- 2 specialty pharmacy representatives who were directly involved with program development and execution
- 1 infusion therapy nurse affiliated with the infusion therapy provider used by 2 of the 3 practices.
Interviews were generally conducted in person, at the respondent’s place of business. In one case (the infusion therapy provider nurse), circumstances required that the interview be conducted by telephone. A structured discussion outline was developed before each interview, with adaptations made by the authors during the interviews, as appropriate. Interview content was structured around the following topics:
- Circumstances before implementation of the pilot program
- Motivation for the pilot program
- Logistic aspects of the program
- Results and outcomes from the program
- Program success factors and lessons learned.
Participants’ responses were summarized based on the notes taken during the interviews. Cost and outcomes data before and after implementation of the program were not made available to the authors. The results summarized below are based exclusively on the interview findings.
Since the introduction of infliximab in 1999, many gastroenterologists in southern Ohio had been infusing infliximab in their offices. Practice managers from all 3 participating practices noted that their physicians believed that in-office infusion provided the most comfortable and convenient patient experience and allowed for effective monitoring of patients’ conditions. In-office infusion was also financially sustainable; the gastroenterologists were receiving sufficient payment from health plans to cover the costs of investing in infusion capacity, hiring and training infusion nurses, and developing business processes to support in-office infusion of infliximab.
Health Plan’s Cost-Control Strategies
By early 2008, as part of a broader attempt to control costs, while still delivering quality care, a local health plan implemented several cost-management strategies that affected the in-office infusion model for infliximab. The health plan established prior authorization (PA) requirements to ensure that only appropriate patients received infliximab infusions, and changed its drug reimbursement strategy (for infliximab only) from being based on an average wholesale price to being based on an average sales price, resulting in a reduction in infliximab reimbursement rates. In addition, the plan began selling more high-deductible insurance policies to its employer and individual customers, effectively increasing the OOP cost burden for patients, as well as the collections burden for physicians. The plan believed that each of these activities would generate cost-savings, while continuing to provide quality care for patients.
The health plan did not anticipate that these changes would cause area gastroenterology practices to reconsider the sustainability of in-office infusions. With declining drug reimbursement levels and no payment increases for administrative services, sustaining in-office infusion services became a burden. The practice managers and billing personnel interviewed noted that the proliferation of medical coinsurance and highdeductible health plans led to increasing numbers of patients struggling to pay their share of infliximab costs, higher receivables for the gastroenterology practices, and more bad debt being written off by the physicians. In addition, the PA burden required more nurse and office staff administrative time.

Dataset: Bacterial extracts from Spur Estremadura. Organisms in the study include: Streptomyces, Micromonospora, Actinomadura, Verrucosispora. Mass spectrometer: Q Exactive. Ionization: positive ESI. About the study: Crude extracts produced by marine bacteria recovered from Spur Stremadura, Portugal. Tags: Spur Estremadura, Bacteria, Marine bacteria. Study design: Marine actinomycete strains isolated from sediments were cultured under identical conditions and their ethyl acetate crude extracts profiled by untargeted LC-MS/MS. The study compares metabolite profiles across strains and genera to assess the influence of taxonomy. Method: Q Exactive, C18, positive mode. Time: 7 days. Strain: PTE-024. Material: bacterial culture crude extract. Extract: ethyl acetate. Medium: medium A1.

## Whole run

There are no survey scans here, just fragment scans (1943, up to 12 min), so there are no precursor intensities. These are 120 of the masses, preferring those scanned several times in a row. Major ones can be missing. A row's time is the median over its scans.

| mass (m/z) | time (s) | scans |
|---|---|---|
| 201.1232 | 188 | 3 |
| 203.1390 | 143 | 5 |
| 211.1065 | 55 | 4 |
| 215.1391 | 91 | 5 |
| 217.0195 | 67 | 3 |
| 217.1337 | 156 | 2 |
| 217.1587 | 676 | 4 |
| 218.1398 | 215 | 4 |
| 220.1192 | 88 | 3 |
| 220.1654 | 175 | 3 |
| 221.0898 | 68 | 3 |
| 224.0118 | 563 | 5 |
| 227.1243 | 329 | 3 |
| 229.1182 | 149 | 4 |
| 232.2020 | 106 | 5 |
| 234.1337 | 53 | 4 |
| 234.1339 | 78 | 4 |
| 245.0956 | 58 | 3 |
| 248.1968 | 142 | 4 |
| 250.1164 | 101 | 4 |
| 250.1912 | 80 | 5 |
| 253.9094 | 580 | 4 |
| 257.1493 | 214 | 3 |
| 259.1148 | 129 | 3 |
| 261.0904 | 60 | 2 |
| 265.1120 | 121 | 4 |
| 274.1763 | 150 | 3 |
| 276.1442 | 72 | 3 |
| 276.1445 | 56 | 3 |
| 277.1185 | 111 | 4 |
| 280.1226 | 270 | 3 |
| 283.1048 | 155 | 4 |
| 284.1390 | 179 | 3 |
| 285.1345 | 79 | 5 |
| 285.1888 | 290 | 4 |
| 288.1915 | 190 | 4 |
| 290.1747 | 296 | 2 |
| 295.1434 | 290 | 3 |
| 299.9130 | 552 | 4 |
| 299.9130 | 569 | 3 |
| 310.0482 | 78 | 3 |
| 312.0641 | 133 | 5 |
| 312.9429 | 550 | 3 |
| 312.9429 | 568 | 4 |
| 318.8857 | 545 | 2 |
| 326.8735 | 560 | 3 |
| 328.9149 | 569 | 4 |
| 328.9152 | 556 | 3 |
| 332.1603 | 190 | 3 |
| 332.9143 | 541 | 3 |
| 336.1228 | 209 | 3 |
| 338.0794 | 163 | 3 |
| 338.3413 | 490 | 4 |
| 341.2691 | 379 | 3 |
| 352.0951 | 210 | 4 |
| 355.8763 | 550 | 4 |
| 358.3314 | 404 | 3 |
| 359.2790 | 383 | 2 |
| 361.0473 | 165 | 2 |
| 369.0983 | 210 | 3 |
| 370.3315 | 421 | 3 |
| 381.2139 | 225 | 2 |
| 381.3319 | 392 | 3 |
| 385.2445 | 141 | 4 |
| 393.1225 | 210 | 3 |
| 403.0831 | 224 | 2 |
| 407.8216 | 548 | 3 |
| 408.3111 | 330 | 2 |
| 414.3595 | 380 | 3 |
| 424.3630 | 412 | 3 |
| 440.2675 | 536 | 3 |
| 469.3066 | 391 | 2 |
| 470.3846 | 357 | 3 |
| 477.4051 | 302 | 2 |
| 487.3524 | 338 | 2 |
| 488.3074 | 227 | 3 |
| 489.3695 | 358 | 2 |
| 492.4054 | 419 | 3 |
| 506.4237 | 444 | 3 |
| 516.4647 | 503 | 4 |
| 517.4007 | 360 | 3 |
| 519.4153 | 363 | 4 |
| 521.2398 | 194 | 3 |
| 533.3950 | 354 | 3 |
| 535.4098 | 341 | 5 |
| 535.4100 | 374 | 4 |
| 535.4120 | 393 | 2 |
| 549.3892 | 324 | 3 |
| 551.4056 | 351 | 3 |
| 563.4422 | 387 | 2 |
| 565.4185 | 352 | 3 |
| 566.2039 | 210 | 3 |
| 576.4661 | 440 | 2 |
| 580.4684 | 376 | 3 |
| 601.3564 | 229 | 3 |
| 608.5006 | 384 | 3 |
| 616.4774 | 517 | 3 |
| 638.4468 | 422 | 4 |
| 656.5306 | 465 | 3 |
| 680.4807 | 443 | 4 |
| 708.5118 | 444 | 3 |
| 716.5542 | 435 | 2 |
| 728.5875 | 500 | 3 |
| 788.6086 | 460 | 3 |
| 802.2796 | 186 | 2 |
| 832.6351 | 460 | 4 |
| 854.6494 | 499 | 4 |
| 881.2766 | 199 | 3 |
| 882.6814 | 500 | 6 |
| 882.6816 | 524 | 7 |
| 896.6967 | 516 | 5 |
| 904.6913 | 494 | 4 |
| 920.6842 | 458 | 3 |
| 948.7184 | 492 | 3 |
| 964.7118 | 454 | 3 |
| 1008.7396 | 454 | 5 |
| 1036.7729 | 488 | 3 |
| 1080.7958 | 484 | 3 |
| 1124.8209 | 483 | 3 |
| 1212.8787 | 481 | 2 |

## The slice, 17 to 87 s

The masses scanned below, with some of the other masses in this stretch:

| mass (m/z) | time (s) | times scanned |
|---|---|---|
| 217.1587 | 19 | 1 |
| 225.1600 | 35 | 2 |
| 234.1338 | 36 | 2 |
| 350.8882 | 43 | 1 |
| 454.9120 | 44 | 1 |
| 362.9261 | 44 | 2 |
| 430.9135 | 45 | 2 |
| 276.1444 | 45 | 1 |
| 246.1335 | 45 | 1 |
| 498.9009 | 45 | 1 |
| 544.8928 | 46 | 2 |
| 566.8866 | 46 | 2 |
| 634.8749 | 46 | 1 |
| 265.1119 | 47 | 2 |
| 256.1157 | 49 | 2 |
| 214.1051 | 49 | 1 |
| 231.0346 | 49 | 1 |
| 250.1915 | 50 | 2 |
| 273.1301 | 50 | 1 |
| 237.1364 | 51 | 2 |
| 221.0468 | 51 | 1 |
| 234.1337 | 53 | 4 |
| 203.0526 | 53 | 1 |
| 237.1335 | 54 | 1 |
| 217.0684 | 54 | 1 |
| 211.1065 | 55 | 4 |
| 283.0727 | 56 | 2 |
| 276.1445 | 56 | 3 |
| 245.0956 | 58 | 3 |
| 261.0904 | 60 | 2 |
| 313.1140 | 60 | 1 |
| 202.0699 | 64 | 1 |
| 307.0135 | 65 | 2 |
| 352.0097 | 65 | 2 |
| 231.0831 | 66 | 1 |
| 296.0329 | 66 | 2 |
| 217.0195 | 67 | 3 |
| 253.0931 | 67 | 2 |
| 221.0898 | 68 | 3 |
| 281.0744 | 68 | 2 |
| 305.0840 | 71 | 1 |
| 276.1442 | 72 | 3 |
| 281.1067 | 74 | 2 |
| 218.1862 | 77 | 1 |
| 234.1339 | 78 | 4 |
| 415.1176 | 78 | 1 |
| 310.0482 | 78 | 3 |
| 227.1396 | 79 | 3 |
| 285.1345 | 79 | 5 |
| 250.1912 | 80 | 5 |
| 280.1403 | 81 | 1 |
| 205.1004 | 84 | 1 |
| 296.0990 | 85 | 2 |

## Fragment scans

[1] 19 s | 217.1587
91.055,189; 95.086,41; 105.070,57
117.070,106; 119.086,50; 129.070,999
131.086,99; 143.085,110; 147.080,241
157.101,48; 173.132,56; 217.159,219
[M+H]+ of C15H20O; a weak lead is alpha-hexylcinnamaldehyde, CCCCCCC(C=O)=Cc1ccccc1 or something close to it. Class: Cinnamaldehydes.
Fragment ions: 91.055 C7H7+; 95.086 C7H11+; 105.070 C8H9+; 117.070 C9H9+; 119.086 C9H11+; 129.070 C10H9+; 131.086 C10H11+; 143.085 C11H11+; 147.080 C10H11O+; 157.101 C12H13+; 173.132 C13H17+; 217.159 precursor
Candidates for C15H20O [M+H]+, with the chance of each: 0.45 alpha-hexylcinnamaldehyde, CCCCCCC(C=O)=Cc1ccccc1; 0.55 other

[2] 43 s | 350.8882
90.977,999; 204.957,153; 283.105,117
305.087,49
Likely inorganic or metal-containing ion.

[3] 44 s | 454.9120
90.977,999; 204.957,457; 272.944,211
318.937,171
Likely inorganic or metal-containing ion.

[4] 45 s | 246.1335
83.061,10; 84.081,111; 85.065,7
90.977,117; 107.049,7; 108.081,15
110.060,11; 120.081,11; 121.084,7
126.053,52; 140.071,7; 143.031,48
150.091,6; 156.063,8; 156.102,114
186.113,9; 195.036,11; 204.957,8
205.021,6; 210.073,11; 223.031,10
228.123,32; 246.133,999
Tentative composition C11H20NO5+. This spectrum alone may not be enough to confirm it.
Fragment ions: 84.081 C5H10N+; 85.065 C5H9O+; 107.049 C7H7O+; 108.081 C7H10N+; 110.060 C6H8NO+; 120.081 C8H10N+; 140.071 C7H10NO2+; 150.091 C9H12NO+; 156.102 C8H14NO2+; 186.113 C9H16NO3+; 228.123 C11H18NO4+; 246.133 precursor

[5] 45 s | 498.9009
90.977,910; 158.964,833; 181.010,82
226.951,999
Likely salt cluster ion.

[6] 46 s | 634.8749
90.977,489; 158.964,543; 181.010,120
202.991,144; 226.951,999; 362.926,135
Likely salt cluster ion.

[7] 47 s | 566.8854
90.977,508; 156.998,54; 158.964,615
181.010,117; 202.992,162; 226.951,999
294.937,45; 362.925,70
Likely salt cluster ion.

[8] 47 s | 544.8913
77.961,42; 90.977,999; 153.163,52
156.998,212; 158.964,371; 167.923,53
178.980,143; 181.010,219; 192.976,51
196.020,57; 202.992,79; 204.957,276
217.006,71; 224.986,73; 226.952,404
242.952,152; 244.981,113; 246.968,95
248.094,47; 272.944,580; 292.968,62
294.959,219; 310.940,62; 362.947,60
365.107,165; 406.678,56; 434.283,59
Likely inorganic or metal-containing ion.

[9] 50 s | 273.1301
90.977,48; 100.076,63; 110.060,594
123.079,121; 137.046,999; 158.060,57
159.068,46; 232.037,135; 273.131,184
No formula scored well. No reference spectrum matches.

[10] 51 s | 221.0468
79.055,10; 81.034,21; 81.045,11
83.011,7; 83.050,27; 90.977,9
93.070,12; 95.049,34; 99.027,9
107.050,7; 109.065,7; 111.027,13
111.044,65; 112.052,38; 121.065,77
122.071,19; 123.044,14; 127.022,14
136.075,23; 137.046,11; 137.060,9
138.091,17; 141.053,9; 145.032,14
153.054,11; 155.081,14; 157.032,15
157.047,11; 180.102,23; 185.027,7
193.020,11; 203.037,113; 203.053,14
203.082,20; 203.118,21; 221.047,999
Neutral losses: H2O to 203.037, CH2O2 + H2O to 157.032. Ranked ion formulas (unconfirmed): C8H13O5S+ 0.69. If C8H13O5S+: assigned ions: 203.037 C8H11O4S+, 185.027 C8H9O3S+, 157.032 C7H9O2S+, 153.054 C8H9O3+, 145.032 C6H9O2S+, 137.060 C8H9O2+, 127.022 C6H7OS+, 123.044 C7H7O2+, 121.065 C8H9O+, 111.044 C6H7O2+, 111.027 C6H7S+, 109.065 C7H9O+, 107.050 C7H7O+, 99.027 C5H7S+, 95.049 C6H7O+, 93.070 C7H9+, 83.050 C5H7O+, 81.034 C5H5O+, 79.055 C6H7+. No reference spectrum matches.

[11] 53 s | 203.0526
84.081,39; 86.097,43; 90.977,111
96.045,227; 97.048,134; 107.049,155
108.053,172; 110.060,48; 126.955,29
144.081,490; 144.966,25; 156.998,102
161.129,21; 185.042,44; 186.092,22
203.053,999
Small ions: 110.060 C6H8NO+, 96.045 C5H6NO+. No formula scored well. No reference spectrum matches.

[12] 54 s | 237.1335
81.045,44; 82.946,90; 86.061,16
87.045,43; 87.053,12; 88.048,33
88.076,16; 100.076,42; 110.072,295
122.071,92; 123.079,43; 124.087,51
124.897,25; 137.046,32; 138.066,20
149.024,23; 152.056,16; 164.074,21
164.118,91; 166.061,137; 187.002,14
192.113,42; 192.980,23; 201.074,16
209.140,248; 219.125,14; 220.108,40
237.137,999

Exacerbating the problem was a disruption to the infusion process at 2 of the 3 gastroenterology offices. These 2 practices had partnered with a third-party infusion therapy provider to assist with the operations associated with in-office infusions. The infusion therapy provider ostensibly provided a turnkey operation, handling all aspects of infusion provision. The infusion therapy provider’s responsibilities included:
- Acquisition of product and management of inventory
- Provision of infusion supplies
- Provision of a trained infusion nurse
- Administering infusions to patients (within the walls of the physicians’ offices)
- Securing PA
- Billing third-party insurers.
The 2 practices were satisfied with the arrangement. They referred patients to the infusion therapy provider, which specialized in addressing infusion-related issues and insurance coverage. In return, the gastroenterology nurses and office staff were able to focus their attention on the other core aspects of patient care.
When the infusion therapy provider unexpectedly shut down its operations in the area, the infusion process at these 2 practices was disrupted. This disruption coincided with the health plan’s implementation of the additional cost controls, contributing to the gastroenterology practices’ decision to terminate in-office infusions and to send patients who required infusion to the hospital. If the infusion therapy provider had continued operating, the practices would have continued infusing the patients in their offices without interruption, possibly obviating the need for this specialty pharmacy pilot program. However, without an infusion partner, and facing higher infusion costs and lower revenues from the health plan, the practices reconsidered their provision of office-based infusions.